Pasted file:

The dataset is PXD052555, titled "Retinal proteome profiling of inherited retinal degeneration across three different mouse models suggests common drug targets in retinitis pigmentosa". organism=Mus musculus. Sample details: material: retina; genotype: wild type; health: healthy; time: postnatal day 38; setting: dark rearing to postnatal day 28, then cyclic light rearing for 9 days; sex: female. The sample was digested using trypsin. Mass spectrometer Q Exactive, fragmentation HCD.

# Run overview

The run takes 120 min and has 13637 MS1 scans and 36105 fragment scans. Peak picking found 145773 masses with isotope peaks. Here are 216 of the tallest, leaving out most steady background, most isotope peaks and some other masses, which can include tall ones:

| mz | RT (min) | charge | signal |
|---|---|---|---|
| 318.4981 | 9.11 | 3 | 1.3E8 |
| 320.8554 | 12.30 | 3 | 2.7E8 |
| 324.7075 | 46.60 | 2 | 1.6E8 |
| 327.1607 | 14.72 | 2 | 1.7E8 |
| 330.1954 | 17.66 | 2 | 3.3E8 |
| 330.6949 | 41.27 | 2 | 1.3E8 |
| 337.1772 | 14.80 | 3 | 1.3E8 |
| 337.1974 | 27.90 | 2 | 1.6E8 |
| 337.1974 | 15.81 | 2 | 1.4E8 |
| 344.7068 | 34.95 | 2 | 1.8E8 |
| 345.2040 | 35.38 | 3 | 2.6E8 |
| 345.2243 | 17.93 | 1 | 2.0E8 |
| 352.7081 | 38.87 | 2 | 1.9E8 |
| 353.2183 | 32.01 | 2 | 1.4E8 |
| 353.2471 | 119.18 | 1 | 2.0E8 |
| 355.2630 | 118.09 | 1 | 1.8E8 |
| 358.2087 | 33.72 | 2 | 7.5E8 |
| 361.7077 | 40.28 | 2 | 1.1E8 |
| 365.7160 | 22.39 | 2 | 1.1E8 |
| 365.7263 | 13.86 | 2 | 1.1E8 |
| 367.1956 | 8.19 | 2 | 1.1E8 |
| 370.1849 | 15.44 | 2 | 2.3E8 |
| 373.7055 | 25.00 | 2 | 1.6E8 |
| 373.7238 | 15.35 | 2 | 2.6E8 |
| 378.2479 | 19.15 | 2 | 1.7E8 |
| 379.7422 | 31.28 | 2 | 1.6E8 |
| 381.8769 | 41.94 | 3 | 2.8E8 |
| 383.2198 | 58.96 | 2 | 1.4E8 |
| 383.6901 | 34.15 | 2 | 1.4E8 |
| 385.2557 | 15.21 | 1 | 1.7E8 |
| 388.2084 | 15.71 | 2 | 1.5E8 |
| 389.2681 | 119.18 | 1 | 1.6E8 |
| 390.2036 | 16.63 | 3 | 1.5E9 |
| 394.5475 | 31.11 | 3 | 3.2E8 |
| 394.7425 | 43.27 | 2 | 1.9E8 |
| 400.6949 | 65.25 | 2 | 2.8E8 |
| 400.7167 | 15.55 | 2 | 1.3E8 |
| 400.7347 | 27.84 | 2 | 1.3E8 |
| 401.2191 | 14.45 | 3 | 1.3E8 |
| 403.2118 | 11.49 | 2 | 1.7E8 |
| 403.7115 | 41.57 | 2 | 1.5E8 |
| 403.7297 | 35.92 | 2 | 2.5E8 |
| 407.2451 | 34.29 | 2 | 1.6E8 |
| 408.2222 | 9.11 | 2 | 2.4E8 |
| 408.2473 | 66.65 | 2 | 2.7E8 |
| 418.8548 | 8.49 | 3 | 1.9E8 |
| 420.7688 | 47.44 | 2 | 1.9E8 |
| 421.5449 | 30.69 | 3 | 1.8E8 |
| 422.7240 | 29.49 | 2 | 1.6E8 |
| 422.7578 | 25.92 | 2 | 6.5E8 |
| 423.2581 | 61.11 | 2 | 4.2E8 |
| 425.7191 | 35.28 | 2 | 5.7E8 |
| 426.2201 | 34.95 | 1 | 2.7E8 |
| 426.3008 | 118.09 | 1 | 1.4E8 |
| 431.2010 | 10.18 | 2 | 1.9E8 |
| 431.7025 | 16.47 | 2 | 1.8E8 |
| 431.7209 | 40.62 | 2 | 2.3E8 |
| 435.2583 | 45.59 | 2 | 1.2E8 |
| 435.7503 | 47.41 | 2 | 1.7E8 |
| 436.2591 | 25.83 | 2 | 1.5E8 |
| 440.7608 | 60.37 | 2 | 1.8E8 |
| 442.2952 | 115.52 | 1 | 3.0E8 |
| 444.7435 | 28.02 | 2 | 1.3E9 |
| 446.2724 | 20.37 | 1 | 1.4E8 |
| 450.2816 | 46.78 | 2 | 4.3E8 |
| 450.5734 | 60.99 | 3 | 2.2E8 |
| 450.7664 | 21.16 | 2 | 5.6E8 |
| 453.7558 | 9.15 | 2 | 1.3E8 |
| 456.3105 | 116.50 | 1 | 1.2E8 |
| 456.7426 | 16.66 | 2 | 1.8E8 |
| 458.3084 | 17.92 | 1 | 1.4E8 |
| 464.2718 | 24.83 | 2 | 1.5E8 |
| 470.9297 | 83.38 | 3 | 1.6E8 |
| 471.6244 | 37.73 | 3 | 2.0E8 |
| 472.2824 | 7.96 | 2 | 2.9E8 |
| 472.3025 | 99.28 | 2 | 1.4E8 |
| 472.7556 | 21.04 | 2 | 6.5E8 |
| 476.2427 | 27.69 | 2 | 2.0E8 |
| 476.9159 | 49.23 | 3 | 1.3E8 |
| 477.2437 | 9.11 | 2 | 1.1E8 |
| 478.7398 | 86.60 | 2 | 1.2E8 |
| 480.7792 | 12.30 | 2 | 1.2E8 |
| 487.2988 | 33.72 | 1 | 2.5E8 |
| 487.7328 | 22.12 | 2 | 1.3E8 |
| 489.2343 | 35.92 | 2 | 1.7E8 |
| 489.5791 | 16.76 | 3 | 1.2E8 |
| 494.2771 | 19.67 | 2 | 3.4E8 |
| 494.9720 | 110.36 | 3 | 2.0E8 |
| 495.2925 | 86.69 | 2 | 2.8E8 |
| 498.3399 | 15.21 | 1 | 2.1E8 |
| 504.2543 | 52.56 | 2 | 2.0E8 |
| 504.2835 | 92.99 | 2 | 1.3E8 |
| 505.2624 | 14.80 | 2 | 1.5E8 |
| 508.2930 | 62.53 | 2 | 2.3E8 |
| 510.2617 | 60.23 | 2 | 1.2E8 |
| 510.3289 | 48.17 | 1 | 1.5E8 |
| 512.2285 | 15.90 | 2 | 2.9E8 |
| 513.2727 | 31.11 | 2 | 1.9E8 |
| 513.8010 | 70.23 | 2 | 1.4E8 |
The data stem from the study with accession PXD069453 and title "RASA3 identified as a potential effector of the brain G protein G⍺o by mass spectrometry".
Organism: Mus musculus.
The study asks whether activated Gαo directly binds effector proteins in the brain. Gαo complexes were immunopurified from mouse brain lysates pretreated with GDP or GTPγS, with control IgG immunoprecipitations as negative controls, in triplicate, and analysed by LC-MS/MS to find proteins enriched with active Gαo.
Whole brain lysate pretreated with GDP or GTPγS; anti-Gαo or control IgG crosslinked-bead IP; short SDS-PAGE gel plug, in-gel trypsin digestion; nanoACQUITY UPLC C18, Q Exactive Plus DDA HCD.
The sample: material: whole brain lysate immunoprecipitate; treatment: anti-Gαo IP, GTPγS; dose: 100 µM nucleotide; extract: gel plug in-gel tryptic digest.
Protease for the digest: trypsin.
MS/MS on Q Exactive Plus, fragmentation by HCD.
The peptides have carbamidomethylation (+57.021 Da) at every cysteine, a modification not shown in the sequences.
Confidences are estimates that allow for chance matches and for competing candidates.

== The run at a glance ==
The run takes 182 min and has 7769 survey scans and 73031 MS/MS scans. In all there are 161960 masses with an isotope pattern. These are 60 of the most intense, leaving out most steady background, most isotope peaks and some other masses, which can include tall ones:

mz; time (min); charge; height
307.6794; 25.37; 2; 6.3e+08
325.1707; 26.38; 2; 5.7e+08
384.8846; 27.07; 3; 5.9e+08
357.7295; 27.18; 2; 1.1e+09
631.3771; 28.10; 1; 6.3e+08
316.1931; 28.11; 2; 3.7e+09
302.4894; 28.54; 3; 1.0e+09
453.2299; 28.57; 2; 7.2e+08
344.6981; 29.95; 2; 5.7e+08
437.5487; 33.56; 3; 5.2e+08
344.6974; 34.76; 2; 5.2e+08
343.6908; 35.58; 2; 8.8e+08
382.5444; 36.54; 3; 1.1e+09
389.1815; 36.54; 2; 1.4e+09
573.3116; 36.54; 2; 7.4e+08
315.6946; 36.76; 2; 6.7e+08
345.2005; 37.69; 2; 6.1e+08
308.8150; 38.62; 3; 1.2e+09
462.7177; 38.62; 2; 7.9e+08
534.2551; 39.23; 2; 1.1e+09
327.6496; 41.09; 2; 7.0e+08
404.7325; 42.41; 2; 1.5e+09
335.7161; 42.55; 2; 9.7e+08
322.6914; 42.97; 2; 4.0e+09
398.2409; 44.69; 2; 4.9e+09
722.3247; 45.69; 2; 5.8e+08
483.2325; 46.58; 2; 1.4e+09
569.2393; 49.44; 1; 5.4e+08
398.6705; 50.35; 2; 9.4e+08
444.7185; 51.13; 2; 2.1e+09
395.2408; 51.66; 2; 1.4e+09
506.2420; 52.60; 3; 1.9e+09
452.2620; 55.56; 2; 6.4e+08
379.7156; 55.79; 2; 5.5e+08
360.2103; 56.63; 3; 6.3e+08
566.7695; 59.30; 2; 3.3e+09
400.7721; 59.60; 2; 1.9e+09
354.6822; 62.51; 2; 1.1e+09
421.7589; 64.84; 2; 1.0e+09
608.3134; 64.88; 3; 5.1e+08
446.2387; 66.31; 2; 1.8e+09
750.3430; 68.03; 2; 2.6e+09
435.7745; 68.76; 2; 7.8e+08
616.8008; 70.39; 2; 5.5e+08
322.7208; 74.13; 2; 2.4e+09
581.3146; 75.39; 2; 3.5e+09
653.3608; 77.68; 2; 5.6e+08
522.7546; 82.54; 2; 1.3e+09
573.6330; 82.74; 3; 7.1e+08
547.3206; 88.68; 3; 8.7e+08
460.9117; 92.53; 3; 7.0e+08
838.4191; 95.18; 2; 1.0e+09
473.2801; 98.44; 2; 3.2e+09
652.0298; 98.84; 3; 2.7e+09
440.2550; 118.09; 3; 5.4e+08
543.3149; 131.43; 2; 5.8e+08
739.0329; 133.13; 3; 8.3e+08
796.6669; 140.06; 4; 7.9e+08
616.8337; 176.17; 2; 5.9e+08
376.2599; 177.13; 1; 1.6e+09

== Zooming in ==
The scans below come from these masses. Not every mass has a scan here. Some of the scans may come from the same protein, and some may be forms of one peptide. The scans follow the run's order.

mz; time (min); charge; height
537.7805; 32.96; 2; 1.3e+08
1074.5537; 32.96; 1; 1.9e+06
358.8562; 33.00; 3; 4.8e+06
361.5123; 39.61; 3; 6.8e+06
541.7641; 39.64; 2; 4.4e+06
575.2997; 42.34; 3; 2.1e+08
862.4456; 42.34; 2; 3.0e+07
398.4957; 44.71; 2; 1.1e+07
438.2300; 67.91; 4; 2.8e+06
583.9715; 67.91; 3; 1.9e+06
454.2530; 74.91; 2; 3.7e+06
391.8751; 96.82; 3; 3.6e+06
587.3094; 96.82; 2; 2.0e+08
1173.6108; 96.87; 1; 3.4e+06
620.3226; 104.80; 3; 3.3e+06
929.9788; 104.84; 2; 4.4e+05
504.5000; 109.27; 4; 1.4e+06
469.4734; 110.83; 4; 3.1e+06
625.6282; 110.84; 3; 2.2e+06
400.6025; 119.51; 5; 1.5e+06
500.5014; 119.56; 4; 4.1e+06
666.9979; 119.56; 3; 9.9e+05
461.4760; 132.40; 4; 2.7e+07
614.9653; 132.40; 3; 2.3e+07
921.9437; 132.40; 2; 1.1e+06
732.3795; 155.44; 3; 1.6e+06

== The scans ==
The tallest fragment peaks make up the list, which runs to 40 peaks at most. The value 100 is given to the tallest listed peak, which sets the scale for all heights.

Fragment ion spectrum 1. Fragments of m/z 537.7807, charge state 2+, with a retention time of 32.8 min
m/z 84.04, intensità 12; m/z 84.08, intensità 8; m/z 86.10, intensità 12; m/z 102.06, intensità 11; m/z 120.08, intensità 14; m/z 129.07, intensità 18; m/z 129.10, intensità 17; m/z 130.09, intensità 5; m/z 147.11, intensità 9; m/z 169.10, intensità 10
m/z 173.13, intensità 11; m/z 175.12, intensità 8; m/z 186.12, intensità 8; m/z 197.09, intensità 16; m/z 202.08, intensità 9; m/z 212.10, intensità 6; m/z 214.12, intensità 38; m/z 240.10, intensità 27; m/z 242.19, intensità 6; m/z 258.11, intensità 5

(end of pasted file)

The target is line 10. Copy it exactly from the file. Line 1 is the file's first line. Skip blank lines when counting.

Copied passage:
| 330.1954 | 17.66 | 2 | 3.3E8 |